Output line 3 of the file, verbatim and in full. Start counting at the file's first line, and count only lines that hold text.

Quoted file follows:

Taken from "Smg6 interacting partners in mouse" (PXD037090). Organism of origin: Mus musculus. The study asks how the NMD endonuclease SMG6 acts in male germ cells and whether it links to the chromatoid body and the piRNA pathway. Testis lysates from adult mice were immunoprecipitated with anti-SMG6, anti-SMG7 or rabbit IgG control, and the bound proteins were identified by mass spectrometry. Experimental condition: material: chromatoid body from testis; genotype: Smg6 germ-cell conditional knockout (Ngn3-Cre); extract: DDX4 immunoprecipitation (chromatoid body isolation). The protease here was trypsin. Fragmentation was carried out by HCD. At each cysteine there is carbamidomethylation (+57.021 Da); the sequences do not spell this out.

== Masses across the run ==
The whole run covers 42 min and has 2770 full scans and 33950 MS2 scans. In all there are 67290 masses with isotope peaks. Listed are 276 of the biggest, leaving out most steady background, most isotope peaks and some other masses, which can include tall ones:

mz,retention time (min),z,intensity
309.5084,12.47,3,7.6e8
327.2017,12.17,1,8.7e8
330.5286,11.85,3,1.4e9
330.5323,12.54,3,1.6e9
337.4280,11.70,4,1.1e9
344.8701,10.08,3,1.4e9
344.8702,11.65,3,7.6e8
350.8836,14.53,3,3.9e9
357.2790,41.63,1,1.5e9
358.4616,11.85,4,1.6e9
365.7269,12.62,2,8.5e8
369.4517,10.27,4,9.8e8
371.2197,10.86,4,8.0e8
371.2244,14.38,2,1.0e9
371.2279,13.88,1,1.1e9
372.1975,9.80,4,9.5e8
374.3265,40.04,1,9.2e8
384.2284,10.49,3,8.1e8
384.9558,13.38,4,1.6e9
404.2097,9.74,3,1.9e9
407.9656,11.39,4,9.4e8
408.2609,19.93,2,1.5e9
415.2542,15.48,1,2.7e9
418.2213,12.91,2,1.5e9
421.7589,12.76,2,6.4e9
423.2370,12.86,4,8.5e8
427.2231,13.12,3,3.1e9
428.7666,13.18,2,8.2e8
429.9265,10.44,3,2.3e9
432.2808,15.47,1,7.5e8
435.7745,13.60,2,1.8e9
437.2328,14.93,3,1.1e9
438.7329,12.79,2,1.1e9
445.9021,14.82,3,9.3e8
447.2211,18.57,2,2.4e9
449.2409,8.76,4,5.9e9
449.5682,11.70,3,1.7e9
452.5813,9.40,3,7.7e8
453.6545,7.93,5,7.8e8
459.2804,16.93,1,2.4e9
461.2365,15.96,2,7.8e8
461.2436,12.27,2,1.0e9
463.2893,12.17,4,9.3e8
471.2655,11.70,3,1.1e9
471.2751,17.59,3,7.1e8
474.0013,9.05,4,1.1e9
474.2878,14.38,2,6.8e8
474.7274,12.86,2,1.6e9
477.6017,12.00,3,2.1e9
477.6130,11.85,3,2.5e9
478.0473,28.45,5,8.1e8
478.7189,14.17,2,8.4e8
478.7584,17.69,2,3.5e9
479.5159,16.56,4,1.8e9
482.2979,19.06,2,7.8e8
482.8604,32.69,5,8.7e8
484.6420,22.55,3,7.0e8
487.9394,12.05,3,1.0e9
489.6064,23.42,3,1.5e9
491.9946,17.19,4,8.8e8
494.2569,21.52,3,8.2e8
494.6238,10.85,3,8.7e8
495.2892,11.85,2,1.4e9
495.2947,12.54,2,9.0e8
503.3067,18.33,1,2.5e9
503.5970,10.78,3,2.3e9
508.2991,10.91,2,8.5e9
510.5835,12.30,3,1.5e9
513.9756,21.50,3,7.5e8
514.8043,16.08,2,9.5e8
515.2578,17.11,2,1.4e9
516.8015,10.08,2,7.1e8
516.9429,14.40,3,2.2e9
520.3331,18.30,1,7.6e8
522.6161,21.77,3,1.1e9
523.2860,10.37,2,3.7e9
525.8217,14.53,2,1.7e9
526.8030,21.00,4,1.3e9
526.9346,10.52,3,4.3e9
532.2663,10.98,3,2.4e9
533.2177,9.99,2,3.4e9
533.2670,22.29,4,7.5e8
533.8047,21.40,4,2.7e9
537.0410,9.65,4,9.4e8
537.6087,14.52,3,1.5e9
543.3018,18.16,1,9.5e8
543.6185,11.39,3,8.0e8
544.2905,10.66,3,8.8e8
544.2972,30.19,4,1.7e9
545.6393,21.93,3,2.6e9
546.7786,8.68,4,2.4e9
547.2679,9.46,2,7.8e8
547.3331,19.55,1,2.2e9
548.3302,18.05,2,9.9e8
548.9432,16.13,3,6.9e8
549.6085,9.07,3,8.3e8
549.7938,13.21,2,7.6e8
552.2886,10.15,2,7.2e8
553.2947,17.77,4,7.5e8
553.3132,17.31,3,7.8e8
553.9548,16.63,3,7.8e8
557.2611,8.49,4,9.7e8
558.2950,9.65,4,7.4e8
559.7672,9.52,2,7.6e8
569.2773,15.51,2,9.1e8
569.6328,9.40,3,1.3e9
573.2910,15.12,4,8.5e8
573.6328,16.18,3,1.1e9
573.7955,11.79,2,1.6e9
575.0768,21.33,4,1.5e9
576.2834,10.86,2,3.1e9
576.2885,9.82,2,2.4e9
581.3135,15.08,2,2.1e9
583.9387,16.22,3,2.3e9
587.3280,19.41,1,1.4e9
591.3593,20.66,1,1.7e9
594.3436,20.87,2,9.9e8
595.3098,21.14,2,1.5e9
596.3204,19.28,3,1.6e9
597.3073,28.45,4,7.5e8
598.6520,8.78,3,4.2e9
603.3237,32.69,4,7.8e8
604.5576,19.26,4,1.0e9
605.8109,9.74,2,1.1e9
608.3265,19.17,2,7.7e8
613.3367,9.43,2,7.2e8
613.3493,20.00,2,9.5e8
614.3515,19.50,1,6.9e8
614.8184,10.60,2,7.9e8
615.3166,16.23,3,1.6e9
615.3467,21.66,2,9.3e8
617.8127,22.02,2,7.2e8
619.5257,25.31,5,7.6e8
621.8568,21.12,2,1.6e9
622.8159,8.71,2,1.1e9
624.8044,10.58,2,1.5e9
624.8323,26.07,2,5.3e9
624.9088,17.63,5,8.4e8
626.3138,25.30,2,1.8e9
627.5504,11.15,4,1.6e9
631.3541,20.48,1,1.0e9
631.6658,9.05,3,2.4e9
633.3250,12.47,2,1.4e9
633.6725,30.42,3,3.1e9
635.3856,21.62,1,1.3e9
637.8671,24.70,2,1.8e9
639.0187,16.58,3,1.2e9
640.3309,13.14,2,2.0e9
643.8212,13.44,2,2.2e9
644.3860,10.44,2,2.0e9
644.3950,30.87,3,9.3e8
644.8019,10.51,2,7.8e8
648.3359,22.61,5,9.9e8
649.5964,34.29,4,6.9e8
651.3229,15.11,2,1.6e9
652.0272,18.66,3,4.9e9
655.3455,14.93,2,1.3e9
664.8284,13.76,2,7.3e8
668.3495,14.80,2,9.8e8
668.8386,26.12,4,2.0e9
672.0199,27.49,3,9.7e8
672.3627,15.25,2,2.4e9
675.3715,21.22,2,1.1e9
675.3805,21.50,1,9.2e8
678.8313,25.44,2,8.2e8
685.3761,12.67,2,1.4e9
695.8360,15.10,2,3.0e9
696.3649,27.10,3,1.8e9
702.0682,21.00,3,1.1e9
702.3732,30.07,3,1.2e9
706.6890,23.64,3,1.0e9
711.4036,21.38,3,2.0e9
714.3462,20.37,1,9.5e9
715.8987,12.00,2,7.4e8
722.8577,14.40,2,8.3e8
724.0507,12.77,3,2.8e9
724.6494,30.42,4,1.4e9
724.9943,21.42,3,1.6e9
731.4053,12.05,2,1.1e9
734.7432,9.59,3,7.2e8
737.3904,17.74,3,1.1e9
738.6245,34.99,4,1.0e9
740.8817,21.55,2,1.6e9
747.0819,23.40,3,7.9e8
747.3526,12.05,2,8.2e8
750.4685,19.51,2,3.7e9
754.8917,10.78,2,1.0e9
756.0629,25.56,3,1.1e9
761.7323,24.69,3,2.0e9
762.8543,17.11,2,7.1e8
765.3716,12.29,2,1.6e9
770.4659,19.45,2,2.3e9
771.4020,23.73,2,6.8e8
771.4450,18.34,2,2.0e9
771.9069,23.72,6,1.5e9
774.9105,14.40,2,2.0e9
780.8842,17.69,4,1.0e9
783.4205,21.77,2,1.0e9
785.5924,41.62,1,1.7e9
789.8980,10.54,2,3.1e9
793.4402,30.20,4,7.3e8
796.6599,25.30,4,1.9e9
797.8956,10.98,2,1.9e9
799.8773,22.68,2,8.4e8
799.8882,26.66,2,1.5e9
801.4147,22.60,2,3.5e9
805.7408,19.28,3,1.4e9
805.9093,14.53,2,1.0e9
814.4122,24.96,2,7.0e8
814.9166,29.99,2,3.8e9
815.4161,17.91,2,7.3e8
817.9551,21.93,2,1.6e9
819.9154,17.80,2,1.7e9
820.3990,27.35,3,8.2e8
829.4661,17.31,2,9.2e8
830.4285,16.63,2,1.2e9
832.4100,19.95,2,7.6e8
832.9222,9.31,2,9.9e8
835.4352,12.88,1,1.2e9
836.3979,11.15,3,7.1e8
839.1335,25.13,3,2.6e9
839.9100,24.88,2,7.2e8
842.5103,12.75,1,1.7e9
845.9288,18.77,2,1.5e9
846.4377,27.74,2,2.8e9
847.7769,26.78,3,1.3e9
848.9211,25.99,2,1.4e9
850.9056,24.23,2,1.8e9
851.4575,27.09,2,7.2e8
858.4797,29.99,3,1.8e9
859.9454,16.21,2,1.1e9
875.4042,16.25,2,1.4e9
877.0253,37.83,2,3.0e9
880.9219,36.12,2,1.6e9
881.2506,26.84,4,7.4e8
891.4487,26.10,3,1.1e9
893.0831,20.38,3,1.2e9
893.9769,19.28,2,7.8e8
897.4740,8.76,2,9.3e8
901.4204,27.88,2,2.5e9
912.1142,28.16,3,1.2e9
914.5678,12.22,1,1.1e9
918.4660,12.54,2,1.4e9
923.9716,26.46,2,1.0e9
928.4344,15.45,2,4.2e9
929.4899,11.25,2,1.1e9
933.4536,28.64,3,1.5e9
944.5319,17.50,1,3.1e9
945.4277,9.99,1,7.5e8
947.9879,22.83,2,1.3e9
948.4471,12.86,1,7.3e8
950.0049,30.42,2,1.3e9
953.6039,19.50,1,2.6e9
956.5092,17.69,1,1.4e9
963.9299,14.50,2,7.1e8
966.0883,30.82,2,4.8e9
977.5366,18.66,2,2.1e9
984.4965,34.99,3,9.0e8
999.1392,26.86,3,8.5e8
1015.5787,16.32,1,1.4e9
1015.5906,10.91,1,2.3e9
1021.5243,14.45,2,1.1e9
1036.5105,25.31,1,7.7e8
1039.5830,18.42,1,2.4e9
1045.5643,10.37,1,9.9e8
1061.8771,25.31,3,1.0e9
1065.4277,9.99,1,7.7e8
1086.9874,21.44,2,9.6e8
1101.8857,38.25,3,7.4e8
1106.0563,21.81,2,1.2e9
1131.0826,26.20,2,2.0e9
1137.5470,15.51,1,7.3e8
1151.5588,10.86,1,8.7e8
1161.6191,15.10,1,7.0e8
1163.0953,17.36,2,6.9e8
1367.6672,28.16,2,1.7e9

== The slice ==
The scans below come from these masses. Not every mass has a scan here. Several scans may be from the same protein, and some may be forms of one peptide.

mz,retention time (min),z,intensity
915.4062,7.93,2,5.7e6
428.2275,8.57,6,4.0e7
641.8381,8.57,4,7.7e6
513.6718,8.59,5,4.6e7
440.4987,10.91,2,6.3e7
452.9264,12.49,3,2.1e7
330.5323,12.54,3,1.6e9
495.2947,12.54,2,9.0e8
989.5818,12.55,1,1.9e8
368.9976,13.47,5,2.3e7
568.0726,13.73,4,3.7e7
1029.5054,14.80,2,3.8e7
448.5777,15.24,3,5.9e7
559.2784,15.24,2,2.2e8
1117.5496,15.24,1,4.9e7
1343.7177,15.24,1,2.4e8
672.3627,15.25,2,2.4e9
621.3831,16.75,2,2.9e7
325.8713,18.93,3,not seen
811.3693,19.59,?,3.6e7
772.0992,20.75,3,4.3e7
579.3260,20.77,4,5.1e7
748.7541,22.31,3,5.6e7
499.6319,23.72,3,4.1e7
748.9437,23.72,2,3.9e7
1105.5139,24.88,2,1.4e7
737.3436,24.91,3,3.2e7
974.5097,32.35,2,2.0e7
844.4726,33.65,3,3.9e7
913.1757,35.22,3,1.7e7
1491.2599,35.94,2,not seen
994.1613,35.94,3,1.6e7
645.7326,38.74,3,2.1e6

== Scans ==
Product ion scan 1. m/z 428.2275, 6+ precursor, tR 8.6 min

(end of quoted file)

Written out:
The whole run covers 42 min and has 2770 full scans and 33950 MS2 scans. In all there are 67290 masses with isotope peaks. Listed are 276 of the biggest, leaving out most steady background, most isotope peaks and some other masses, which can include tall ones: